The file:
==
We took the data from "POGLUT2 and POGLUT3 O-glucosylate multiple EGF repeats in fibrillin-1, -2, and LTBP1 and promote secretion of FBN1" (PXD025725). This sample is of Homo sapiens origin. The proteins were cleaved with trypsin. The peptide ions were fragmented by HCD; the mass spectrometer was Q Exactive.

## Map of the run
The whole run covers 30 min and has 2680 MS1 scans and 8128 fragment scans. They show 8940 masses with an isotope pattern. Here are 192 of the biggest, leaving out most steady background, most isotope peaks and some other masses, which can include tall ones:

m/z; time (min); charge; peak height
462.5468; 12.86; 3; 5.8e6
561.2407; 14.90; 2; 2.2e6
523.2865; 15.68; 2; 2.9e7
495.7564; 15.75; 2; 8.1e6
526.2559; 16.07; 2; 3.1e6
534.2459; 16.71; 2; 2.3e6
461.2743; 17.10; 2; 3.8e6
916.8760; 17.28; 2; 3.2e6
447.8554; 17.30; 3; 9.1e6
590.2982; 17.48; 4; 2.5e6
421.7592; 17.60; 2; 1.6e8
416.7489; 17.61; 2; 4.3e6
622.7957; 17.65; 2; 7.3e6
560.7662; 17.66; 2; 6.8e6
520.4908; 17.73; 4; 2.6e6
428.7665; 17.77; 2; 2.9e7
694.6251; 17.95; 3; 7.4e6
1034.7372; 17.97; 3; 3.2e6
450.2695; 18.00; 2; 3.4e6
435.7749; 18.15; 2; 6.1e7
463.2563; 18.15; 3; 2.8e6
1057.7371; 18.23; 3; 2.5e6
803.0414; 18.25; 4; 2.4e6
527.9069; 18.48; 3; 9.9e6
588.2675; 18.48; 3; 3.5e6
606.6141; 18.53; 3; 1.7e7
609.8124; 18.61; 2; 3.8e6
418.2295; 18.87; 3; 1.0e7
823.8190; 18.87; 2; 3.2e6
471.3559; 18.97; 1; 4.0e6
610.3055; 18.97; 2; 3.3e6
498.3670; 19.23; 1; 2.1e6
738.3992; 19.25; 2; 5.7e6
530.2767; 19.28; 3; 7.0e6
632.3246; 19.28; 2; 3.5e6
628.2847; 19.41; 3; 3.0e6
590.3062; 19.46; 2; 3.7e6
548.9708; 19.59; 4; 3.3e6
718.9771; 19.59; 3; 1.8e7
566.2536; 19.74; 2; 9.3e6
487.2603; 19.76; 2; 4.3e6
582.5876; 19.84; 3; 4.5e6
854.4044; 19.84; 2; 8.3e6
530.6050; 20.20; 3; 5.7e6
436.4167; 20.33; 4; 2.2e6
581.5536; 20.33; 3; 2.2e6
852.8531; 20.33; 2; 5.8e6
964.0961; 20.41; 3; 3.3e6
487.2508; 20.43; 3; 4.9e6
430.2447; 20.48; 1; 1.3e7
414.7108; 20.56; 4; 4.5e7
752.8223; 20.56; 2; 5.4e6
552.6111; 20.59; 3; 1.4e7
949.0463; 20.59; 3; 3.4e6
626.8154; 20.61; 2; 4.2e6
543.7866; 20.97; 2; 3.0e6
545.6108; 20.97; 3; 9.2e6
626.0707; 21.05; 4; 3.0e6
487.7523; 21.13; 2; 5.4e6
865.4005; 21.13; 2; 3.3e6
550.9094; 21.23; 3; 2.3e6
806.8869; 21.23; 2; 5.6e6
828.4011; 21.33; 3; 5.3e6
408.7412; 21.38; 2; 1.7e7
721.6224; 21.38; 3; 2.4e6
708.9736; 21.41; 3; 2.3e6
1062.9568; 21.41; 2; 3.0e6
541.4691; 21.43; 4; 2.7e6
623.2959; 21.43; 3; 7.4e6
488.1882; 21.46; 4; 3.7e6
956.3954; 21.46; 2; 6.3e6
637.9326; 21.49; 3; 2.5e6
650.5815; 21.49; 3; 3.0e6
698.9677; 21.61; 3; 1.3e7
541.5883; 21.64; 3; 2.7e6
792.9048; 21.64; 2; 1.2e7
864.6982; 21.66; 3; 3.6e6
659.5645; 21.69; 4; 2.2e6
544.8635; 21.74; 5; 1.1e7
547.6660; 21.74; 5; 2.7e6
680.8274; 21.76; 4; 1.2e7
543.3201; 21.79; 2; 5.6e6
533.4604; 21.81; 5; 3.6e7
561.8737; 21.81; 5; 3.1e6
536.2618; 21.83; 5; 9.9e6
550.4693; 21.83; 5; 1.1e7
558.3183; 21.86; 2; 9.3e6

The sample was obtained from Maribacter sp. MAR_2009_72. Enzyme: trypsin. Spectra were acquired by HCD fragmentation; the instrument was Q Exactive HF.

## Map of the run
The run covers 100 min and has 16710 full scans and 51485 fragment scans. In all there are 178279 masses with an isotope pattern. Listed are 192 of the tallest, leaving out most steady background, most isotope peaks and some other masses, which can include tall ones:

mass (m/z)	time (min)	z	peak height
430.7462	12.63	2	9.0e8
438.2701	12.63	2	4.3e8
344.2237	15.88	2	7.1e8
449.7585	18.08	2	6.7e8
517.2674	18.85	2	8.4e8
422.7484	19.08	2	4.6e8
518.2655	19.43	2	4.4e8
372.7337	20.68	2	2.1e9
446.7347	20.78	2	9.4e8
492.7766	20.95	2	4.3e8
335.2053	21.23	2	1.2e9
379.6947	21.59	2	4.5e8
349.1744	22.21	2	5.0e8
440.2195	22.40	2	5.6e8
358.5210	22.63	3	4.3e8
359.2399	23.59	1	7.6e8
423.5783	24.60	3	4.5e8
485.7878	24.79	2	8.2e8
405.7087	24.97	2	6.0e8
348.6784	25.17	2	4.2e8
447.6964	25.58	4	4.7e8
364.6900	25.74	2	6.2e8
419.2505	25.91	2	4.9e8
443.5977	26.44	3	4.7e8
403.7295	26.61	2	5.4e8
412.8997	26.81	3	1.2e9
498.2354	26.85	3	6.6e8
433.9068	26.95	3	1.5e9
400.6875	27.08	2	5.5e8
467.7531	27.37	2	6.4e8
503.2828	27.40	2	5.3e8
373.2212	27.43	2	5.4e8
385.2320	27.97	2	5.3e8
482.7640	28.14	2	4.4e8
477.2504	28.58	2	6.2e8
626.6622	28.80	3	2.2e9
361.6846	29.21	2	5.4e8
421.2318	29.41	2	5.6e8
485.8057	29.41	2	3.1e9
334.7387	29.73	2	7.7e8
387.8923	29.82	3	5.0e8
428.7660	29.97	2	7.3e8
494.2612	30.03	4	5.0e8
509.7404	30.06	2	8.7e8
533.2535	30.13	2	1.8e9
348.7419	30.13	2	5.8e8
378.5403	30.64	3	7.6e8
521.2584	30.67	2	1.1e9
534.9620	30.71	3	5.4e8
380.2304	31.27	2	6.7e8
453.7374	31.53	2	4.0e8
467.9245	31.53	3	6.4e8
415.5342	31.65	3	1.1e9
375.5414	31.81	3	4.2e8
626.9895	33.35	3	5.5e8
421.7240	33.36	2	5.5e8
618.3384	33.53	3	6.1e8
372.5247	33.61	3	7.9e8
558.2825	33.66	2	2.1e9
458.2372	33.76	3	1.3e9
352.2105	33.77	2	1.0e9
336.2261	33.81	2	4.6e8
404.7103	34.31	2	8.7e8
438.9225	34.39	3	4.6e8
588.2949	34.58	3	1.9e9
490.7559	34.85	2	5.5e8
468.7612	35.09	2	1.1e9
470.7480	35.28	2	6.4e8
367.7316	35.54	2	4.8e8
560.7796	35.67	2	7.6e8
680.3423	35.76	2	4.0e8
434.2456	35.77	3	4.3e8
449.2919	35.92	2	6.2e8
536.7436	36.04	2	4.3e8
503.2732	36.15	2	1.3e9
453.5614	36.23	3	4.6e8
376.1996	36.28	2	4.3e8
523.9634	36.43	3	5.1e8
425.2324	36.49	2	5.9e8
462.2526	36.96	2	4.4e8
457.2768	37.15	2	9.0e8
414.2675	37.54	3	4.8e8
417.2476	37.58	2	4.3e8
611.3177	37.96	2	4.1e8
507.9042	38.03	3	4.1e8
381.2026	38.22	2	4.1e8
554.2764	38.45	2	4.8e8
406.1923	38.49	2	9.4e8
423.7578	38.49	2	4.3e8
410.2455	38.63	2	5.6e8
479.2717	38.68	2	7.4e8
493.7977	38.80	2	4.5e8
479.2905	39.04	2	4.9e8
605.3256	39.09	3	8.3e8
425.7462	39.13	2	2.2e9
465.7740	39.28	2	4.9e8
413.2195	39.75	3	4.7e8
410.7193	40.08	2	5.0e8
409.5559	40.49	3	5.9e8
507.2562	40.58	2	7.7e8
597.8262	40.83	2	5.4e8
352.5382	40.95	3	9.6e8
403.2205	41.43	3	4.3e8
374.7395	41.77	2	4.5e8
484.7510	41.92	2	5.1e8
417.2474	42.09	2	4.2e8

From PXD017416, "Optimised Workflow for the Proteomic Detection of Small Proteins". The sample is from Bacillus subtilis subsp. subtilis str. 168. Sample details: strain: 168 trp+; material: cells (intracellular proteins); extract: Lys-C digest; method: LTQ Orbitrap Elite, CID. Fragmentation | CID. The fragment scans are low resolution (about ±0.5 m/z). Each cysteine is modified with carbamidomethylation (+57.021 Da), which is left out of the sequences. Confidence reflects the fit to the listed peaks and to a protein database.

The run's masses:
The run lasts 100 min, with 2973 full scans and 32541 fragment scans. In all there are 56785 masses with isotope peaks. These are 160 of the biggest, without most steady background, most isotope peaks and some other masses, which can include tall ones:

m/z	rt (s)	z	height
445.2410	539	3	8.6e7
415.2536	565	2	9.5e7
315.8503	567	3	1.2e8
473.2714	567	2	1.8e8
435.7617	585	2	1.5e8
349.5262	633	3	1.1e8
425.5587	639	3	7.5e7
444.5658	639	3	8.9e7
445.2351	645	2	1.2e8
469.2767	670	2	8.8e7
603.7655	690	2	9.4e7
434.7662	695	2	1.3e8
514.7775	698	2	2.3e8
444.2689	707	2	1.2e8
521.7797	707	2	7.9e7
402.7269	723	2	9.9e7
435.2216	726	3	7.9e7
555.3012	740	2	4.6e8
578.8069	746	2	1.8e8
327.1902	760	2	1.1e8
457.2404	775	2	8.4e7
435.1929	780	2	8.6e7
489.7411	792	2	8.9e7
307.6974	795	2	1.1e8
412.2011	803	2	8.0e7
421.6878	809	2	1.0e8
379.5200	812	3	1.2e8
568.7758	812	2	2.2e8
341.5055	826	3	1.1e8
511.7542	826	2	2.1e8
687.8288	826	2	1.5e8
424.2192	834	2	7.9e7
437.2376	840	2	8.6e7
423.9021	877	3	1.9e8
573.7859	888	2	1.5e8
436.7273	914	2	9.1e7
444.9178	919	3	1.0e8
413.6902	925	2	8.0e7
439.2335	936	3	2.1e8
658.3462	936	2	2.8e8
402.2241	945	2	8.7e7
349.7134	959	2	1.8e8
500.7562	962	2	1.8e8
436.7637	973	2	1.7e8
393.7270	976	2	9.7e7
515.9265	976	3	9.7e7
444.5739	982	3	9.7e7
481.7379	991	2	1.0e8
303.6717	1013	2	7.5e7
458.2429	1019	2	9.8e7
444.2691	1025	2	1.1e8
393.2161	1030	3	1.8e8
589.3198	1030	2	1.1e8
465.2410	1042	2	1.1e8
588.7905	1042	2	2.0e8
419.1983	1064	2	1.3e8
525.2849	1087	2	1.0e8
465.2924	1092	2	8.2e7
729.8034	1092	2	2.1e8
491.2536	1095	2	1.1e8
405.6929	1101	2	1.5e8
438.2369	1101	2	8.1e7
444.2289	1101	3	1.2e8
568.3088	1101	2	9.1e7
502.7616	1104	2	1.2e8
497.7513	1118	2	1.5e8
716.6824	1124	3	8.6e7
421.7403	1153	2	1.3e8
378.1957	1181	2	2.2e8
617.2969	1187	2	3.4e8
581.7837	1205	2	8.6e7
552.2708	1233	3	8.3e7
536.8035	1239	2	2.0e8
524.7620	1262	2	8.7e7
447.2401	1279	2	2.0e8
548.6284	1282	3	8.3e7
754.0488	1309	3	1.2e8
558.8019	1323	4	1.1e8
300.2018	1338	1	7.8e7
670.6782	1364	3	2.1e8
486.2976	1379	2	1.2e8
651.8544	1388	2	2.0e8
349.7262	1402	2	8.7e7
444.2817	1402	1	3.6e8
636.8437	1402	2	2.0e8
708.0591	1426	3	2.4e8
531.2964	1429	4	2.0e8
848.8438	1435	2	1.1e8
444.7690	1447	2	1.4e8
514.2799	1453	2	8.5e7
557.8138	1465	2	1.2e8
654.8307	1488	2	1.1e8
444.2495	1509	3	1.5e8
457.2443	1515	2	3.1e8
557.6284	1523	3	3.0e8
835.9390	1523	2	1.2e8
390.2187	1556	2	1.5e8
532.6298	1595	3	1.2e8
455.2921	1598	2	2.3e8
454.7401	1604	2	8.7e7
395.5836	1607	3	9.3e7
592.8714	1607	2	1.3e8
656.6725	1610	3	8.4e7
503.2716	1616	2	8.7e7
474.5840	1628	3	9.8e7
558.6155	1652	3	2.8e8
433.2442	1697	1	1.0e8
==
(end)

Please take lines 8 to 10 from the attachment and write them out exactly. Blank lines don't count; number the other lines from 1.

495.7564; 15.75; 2; 8.1e6
526.2559; 16.07; 2; 3.1e6
534.2459; 16.71; 2; 2.3e6